Deviations from the teeth - Pediatric Dentistry

During the development of the teeth, disorders can arise that cause cosmetic objections.

Deviations from the teeth - Pediatric Dentistry
During the development of the teeth, disorders can arise that cause cosmetic objections.

Deviations from the teeth


During the development of the teeth, disorders can arise that cause cosmetic objections.


Deviations arise during the development of the teeth

Deviation in number

A milking teeth normally consists of 20 elements and the permanent teeth consists of 32 elements. Deviations in number occur regularly. Hypodontics or oligodontics means that too few teeth have been applied. The element that has not been applied is called agenetic. Agenesis of the wisdom teeth is the most frequent. But the second premolars and lateral upper incisions are also not regularly installed. Hereditary factors play a role in hypodontics. If a wisdom tooth has not been applied, this is not a problem. Agenesis of incisives can be aesthetically disturbing. Treatment may consist of orthodontic closure of the diastema or replacement of the missing element by an implant with a crown or a partial prosthesis. Anodontics, the absence of all teeth, is rare.


In the case of hyperdontia, there are too many teeth. This is usually a small superfluous element in the upper front, a mesiodens. A fourth molar in the upper jaw also occurs. The breakthrough of hyperdons is often disturbed. Sometimes they are discovered by chance on an X-ray. If they cause problems, extraction is the appropriate therapy (see image below).




Deviations in the breakthrough

In the case of an impacted element, the breakthrough is disturbed by lack of space in the dental arch. The element wants to break through, but cannot. With a fixed element there is a demonstrable reason why the element does not erupt. The element can break through, but does not work. Contaminated and impacted elements are discussed in chapter '' Oral diseases, dental and facial surgery ''.


Ankylosis mainly occurs in milk molars. After the breakthrough, the root membrane decay. The jaw bone continues to develop, but the element does not grow with it. This makes it seem as if the milk molar in the gums drops. The breakthrough of the underlying premolar is often impeded. Due to the absence of a periodontal ligament, normal extraction is not possible and the element must be surgically removed.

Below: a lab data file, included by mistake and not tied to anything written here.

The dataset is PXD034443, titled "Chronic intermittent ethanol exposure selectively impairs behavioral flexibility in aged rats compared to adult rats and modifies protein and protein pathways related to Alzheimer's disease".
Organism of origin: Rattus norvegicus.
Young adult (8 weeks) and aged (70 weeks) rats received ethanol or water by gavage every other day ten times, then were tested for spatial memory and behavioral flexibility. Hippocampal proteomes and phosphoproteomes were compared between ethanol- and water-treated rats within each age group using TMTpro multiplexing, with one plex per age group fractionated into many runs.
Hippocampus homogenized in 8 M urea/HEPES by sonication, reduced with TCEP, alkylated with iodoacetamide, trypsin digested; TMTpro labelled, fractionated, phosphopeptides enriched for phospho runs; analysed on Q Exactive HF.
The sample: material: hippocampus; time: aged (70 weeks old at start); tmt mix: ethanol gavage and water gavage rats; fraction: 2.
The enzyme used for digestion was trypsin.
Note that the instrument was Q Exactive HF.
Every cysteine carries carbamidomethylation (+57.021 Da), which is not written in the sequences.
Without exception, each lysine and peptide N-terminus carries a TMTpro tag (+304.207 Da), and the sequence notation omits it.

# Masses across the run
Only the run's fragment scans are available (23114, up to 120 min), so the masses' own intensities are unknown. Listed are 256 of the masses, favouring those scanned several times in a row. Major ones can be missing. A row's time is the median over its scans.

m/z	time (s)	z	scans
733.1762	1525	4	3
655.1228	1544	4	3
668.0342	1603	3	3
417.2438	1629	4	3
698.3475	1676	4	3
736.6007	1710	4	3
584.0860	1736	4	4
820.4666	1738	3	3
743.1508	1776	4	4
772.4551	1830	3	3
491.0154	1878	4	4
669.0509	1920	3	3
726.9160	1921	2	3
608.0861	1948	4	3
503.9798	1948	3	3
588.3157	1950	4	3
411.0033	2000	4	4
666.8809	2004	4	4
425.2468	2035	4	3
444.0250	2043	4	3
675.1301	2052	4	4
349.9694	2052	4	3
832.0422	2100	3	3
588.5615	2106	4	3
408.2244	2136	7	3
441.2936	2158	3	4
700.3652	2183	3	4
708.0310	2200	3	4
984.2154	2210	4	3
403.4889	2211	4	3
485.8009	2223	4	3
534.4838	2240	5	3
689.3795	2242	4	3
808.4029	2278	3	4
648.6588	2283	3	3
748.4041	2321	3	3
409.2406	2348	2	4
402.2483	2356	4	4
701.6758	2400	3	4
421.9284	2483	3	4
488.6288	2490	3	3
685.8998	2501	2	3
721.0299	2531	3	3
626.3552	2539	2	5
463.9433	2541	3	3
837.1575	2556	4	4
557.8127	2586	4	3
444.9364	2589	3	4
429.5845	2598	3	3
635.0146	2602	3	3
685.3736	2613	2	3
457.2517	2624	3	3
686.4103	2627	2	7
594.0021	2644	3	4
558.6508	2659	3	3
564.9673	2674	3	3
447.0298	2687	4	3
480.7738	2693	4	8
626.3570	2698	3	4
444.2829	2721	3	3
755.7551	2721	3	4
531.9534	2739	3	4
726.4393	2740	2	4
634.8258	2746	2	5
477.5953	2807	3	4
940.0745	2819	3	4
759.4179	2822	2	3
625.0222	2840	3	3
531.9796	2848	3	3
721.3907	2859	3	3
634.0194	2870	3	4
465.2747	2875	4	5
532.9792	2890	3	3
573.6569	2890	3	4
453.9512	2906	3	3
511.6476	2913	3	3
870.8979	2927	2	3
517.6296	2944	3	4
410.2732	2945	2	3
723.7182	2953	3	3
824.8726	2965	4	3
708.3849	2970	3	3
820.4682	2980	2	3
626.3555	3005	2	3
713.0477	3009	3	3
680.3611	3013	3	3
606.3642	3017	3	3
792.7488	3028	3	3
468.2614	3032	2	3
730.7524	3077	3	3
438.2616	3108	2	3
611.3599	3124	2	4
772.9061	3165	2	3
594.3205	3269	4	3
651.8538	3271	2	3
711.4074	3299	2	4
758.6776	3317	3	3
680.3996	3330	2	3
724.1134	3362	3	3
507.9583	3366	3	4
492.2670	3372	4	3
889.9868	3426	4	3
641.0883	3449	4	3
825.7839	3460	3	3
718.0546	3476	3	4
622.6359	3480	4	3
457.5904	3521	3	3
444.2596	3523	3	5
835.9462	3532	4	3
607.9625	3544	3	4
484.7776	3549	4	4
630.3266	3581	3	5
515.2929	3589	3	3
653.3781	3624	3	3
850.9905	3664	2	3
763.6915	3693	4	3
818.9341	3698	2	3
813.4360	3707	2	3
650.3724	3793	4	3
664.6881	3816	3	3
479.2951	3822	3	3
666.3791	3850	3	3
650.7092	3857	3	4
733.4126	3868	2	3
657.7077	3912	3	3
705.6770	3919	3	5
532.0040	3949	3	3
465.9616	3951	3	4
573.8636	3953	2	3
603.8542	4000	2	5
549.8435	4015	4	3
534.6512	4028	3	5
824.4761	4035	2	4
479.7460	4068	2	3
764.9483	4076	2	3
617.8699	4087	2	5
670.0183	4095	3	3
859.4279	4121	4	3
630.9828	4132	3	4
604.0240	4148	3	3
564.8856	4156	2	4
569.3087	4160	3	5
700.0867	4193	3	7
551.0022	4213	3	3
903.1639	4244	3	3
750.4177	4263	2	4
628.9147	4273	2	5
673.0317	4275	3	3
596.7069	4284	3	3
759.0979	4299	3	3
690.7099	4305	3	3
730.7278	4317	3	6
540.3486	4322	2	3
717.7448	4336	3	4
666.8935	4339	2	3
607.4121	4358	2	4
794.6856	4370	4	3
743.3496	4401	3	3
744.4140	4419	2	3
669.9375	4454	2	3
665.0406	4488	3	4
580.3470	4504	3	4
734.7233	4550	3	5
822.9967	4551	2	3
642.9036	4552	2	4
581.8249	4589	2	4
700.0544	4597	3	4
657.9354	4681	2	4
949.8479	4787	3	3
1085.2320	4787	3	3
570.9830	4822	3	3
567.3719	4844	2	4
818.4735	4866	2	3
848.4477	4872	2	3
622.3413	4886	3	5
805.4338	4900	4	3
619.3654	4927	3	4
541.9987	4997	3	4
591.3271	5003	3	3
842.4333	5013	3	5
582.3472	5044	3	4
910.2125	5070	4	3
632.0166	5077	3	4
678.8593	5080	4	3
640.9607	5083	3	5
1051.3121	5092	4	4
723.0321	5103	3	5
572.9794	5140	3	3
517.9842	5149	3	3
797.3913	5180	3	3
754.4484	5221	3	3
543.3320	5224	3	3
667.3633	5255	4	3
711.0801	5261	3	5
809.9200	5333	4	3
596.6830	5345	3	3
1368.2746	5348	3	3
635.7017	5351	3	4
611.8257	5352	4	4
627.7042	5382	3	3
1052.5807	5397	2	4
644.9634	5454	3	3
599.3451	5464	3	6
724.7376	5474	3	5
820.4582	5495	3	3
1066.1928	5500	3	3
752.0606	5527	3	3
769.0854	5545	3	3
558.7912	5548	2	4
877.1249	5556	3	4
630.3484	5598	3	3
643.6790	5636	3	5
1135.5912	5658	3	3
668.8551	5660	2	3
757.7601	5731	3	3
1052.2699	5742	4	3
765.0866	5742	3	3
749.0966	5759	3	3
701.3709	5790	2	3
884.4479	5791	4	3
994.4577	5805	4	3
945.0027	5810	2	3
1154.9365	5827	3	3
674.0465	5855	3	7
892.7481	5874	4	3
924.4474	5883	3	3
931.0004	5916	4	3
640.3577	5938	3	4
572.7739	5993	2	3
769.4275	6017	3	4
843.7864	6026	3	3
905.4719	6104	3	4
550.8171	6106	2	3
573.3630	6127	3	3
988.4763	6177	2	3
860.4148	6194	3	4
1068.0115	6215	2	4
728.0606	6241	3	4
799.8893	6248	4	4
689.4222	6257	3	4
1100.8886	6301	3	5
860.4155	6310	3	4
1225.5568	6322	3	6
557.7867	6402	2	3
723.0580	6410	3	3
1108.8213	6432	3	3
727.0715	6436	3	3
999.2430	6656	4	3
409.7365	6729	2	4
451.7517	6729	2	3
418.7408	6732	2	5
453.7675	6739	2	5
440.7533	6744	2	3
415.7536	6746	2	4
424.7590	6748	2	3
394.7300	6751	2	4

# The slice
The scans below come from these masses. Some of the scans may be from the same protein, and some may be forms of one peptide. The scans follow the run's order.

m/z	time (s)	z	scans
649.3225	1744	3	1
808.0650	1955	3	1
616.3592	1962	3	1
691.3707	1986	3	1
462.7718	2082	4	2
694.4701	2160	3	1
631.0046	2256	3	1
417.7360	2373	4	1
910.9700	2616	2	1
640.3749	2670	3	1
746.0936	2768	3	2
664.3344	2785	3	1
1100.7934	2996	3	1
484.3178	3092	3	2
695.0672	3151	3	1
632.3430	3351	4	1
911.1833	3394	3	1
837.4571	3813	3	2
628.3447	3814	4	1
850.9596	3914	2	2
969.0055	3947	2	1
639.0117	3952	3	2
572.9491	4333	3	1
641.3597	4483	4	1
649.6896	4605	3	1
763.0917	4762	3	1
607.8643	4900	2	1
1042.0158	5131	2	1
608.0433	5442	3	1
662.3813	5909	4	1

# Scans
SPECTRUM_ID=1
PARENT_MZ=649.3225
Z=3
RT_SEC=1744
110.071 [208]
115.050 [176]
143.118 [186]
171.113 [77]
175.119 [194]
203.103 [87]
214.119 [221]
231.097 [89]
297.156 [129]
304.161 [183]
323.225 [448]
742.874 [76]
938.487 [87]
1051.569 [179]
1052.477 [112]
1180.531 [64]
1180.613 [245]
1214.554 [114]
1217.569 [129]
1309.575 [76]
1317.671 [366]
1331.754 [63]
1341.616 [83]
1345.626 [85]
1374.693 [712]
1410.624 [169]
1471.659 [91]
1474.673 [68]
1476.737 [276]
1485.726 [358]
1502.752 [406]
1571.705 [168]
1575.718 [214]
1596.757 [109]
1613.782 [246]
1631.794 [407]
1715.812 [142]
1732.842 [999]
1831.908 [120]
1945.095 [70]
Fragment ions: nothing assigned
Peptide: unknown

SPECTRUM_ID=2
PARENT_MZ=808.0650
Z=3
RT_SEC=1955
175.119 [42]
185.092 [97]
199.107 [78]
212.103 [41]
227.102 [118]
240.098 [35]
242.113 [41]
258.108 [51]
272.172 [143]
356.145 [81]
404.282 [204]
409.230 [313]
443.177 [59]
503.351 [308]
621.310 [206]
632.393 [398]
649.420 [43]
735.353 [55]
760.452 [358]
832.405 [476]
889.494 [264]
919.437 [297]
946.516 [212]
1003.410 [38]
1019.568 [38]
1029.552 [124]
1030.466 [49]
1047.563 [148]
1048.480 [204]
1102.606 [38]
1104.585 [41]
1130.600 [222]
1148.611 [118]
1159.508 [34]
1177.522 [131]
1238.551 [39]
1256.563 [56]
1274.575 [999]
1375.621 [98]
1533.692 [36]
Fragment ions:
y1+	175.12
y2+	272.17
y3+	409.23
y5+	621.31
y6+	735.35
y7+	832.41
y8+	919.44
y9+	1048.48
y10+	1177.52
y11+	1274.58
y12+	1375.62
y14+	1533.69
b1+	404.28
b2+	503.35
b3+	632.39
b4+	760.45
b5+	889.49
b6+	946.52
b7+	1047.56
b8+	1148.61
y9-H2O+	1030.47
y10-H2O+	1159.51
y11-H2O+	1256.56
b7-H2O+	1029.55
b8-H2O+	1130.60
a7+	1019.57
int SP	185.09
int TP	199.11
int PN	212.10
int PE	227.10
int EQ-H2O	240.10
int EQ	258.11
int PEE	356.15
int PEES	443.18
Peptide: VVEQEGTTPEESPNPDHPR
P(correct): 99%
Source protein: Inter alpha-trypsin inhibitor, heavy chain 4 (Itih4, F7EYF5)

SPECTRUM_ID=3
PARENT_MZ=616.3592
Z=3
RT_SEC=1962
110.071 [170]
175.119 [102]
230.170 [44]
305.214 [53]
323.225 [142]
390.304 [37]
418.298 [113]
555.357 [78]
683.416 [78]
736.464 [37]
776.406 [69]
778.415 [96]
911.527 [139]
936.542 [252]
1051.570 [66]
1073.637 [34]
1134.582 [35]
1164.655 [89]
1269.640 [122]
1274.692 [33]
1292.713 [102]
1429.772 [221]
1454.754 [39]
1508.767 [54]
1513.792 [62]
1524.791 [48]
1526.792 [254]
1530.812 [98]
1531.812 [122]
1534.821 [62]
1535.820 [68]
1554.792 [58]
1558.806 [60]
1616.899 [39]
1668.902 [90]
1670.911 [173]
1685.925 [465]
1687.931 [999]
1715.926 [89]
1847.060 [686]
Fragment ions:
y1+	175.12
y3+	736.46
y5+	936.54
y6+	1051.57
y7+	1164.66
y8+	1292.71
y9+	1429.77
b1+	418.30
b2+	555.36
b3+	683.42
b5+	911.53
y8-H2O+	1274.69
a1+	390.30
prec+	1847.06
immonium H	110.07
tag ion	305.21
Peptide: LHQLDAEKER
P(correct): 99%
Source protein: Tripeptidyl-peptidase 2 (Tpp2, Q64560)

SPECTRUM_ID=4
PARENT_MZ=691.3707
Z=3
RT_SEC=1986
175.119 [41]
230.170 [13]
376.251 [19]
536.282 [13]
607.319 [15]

Deviation in development

Amelogenesis imperfecta is a structural deviation of the enamel, which is based on a disorder of the enamel organ during tooth development. Little enamel may have formed (hypoplasia) or the enamel may not have been properly mineralized (hypomineralization). Cheese molars are a form of amelogenesis imperfecta and occur primarily in the first permanent molar.


Cheese molars can be recognized because these teeth look mat-opaque and whitish-yellow. These defects can occur in stains or over the entire tooth. Such places are very porous and extremely sensitive to caries. Cheese molars occur in 10-20% of Dutch children (see image below).


Amelogenesis imperfecta.



Darker discolorations of the enamel can occur due to the use of tetracyclines during pregnancy or early childhood. The elements display brownish-gray and horizontal bands in the glaze. The glaze is strong, but the discoloration is often aesthetically disturbing.


Fluorosis or mottled enamel are white and brown discolorations caused by overdose of fluoride during dental development (see image below).




a Abrasion due to incorrect cleaning habits; b abrasion by grinding.


The treatment of discolouring can consist of bleaching the glaze or camouflage the stains with a composite restoration or porcelain facing.


Deviations arise after the breakthrough

When the teeth in the oral cavity are broken, abnormalities may occur. The best known is caries or tooth decay. The development of caries is extensively discussed in the '' Restorative dentistry '' chapter.


Attrition is wear of the elements by a natural cause. It mainly concerns the occlusal and incisal planes and it is a normal physiological process. The nodules of the molars are becoming increasingly flat. The enamel layer can wear away in such a way that the dentin is exposed. Because this process is very slow, the patient usually does not experience any complaints. The pulp produces tertiary or repair dentin to protect itself.


Abrasion is wear of the teeth due to a non-natural or pathological cause such as grinding and nail biting. Abrasion also occurs in the roots of withdrawn gums. Root cement and dentin are softer than enamel and wear under the influence of incorrect brushing methods (see image above).


In the case of erosion, dental material is lost due to the direct action of acids from food or stomach acid. Dental erosion is further discussed in chapter '' Preventive dentistry ''.